I have three kids, and all three of them have cars, and all three of them would rather not have cars. They would rather be able to take public transportation. Sometimes they do. But to look at other ways of connecting Pittsburgh in a much more easy, feasible way.
Make sure that those connections not only get you to the places that are doing great like Lawrenceville, the North Shore and Oakland, but also the places that really need the connections to it. To be able have people who don’t have the opportunities, get them through a good quality transportation system. Unlock economic, cultural and social opportunities; give them the opportunities. That’s one thing.
The second thing is I’m a big believer in education, starting at the lowest levels all the way up to the highest levels. We as a city and as a state need to do everything we can to make sure that we have a properly trained workforce—that we have good quality education for all of our residents here in Pittsburgh. Again, not only to unlock opportunities for people who may not have had opportunities previously, but also to make sure that we’re preparing our young people for the jobs of tomorrow. I know it’s only 30 years away, the jobs that we have today may be drastically different than what we’re going to see.
Bonk: So flexibility, adaptability, and people reaching their full potential.
Davin: Absolutely, and making sure that that we in government provide the right educational opportunities to those who need them and then encourage the private institutions to provide the right type of educational opportunities to those folks.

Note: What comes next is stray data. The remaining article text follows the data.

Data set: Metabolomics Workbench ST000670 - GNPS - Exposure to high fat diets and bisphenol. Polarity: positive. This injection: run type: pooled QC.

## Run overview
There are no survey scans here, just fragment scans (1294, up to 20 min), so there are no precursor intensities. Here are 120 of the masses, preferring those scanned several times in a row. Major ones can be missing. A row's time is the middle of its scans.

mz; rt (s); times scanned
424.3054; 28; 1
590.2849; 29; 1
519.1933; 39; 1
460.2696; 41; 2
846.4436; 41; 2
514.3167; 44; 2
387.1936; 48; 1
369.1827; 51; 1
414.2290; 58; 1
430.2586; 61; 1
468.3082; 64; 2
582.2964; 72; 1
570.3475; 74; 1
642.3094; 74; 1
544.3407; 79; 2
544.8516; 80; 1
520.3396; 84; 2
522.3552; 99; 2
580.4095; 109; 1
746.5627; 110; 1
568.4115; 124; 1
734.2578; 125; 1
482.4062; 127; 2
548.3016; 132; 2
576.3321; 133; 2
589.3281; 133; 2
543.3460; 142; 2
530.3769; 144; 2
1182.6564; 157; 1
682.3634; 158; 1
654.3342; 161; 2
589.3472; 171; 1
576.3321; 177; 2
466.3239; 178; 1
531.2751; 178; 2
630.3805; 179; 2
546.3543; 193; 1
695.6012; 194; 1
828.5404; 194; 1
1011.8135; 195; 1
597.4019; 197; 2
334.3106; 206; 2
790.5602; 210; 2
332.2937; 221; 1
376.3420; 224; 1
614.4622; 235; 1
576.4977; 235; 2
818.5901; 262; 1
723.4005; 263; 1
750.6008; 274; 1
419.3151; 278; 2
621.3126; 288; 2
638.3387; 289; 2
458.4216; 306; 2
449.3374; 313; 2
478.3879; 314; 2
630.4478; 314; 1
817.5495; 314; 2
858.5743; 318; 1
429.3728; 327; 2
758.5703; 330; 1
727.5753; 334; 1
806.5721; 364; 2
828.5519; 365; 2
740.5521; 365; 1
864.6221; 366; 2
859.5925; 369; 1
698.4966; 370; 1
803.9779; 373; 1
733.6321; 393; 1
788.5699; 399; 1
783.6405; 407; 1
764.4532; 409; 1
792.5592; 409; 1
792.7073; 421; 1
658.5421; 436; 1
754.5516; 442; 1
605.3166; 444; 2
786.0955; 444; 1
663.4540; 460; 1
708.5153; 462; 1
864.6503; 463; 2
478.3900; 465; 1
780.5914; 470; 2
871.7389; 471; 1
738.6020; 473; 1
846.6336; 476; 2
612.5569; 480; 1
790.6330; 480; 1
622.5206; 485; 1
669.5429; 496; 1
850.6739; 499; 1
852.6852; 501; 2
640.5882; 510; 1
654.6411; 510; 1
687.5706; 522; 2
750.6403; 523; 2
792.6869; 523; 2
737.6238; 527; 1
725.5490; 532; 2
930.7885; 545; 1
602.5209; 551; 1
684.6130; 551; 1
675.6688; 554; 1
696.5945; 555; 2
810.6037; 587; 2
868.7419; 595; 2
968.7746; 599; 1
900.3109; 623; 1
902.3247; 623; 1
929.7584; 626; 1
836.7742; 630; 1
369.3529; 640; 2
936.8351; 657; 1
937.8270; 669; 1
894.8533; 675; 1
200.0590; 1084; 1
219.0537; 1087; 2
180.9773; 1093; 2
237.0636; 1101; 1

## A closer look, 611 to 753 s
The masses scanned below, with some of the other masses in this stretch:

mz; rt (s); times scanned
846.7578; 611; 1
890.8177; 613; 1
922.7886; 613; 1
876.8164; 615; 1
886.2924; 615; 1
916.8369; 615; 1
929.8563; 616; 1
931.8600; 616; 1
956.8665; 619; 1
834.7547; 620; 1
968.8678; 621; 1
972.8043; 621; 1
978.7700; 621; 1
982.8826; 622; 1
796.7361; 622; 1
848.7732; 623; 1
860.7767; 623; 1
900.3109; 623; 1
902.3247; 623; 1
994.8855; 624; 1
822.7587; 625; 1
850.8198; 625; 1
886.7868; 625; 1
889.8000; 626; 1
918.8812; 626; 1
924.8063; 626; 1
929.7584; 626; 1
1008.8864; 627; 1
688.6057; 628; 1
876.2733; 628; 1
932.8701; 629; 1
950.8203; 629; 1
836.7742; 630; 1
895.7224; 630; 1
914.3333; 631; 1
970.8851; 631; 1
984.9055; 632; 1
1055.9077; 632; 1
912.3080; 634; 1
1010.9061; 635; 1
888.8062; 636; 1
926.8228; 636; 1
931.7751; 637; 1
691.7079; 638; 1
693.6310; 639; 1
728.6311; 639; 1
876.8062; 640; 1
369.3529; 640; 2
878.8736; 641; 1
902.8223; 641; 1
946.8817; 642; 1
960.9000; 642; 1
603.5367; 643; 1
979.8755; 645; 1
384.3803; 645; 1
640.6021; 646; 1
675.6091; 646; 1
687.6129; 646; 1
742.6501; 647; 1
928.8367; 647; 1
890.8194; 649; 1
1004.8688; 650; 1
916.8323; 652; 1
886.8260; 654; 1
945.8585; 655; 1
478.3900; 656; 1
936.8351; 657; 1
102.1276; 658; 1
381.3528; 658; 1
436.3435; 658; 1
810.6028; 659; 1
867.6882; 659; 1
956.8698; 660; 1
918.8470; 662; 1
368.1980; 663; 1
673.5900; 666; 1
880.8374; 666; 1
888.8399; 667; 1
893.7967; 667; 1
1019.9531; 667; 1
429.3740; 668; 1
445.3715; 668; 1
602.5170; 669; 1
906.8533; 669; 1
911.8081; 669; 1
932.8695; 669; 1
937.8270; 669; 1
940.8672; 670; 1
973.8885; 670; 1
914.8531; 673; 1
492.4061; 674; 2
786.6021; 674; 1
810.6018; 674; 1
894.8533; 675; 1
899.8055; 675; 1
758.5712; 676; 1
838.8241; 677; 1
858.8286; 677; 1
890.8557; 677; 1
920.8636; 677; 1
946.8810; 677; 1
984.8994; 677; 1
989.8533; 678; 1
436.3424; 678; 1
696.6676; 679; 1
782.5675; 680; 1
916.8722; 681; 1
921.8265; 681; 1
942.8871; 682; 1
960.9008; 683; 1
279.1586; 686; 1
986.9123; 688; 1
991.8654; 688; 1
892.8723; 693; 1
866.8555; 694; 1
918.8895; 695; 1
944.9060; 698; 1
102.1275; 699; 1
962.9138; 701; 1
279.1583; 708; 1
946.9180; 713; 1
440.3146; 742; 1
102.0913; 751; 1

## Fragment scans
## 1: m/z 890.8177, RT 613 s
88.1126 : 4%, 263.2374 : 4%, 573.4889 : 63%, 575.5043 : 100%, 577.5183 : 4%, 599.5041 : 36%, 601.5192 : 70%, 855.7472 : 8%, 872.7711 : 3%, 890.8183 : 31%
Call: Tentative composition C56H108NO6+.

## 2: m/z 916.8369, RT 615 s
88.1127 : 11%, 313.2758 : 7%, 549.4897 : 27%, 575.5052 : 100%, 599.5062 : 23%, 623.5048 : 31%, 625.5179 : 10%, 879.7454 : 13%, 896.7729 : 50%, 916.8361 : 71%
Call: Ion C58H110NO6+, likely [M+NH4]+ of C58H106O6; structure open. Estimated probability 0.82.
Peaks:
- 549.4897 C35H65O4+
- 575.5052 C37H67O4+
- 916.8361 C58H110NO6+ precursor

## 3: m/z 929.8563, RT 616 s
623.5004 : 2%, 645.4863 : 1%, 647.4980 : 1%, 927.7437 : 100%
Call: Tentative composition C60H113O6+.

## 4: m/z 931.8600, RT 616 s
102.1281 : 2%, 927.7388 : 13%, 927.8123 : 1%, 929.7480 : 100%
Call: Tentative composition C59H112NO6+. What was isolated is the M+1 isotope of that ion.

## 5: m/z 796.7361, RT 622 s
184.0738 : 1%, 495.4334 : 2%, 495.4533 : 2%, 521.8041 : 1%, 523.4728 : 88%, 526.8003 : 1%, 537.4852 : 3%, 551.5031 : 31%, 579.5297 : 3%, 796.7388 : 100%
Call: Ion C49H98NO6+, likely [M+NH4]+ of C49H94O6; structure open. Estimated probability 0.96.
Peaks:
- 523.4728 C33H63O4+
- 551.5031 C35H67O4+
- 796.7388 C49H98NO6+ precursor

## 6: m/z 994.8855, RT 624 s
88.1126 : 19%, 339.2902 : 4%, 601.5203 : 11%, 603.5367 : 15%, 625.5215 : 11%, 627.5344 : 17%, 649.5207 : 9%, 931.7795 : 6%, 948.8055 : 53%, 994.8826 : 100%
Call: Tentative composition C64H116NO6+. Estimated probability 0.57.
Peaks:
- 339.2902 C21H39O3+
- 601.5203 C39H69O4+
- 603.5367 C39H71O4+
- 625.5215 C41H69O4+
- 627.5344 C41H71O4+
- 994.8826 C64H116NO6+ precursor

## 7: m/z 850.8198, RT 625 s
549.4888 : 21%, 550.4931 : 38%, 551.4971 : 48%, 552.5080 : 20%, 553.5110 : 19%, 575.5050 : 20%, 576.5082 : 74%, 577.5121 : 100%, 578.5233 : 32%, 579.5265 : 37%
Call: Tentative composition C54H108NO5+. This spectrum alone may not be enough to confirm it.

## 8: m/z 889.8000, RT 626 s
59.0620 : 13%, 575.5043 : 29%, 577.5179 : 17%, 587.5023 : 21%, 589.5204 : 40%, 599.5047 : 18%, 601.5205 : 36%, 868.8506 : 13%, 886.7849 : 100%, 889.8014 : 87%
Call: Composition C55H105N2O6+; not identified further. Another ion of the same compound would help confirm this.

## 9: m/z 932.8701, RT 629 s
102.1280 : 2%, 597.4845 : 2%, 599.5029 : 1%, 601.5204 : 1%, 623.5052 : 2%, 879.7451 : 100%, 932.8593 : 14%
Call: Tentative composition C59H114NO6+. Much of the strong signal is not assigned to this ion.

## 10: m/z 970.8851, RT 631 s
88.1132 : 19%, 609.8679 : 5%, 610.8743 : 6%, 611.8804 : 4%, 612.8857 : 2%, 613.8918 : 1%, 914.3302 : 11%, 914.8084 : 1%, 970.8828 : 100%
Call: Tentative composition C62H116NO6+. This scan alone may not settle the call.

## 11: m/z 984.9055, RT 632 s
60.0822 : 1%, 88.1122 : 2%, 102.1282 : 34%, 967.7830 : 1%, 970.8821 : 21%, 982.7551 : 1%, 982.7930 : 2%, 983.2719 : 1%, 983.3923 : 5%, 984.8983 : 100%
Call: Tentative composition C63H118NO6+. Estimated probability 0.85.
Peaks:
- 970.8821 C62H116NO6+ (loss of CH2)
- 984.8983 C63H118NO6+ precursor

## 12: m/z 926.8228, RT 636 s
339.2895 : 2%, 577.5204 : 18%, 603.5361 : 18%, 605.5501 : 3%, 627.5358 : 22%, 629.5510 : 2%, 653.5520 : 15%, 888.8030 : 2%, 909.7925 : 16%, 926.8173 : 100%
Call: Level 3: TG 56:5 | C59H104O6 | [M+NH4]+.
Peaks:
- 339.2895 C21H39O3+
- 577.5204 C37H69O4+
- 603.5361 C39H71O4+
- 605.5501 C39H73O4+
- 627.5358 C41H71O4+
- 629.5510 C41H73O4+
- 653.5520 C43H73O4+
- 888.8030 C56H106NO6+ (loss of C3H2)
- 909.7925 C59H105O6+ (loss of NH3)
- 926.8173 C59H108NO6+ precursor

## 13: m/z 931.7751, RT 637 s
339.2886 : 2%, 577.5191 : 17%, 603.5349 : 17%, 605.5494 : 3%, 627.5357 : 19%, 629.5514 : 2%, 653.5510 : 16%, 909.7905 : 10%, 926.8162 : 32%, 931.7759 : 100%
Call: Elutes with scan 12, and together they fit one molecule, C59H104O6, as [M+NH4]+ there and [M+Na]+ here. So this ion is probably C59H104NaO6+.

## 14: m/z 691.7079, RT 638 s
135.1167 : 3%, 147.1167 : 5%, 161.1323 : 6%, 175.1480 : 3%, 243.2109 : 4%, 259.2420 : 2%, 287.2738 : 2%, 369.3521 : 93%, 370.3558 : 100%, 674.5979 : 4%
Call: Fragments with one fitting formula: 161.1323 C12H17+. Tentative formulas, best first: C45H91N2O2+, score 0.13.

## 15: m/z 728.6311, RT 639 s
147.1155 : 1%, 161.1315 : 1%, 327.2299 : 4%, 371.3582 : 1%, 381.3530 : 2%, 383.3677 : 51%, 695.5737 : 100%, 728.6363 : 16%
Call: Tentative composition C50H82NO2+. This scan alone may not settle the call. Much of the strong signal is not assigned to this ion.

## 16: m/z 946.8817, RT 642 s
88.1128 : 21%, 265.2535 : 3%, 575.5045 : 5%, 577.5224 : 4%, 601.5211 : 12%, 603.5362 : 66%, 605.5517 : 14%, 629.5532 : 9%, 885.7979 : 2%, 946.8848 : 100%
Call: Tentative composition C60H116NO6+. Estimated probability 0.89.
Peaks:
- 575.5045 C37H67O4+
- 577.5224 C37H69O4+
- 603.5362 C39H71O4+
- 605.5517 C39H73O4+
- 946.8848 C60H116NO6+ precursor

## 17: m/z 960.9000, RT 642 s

Those were two of the big ones. The other one I’ll just throw out there, too. Pittsburgh is such a welcoming community compared to a lot of other places that I’ve seen around the country. But I think that we sometimes don’t do a good enough job of really promoting that.
Bonk: The warmth, the hospitality of Pittsburghers…
Davin: Sometimes we talk about this; we’re our own worst enemies. We don’t tout all our successes. We don’t brag about it. We have to brag about it.
We have to tell people. We have to continue to promote the fact that Pittsburgh is a great place to be, a great place to settle down if you have a family. But it’s also a great place if you’re a young person to get a good quality job and have an incredible opportunity to do things outside of work. Work-life balance right now is the biggest thing.
When we were a lot younger, we pretty much did whatever the boss told us to do and we liked it. We had to. It’s a little different these days.
Bonk: Recreation, food, and entertainment are a priority.
Davin: That’s exactly right. Younger people think a little bit differently these days. Again, they’re incredible workers. They do a great job, but they also want to have a good work-life balance.
We really take to heart in my department at the state Department of Community and Economic Development that we need to make places interesting places to be. People laughed at the fact that you have to have a craft brew pub in order to be an “it” place. But you have to. You have to have the wineries and the distilleries. But you also have to have good outdoor activities. You have to have these trails…
Bonk: Hiking, biking.
Davin: Yes. I always give kudos to former Pittsburgh Mayor Murphy when we worked for him, because that was one of the first things that he really wanted to do. He wanted to develop the trail system and take advantage of this incredible beauty of our city.
Bonk: Natural assets of the city.
Davin: It’s really helped us along.
That’s the third thing: Do what we can do to attract people here, talk about how great it is to be here, but do a better job of promoting people coming into the city of Pittsburgh and the Pittsburgh region.
Bonk: That’s really helpful. These are important ideas for the community to hear about. Like I said, you have a long and illustrious history working in so many different, highly-functional, highly-important economic development related jobs and programs. To hear you talk about these things, we wanted to change the conversation in Pittsburgh, and I think your discussion today will definitely help move us down the field to realizing Pittsburgh’s true potential. Thank you for your time.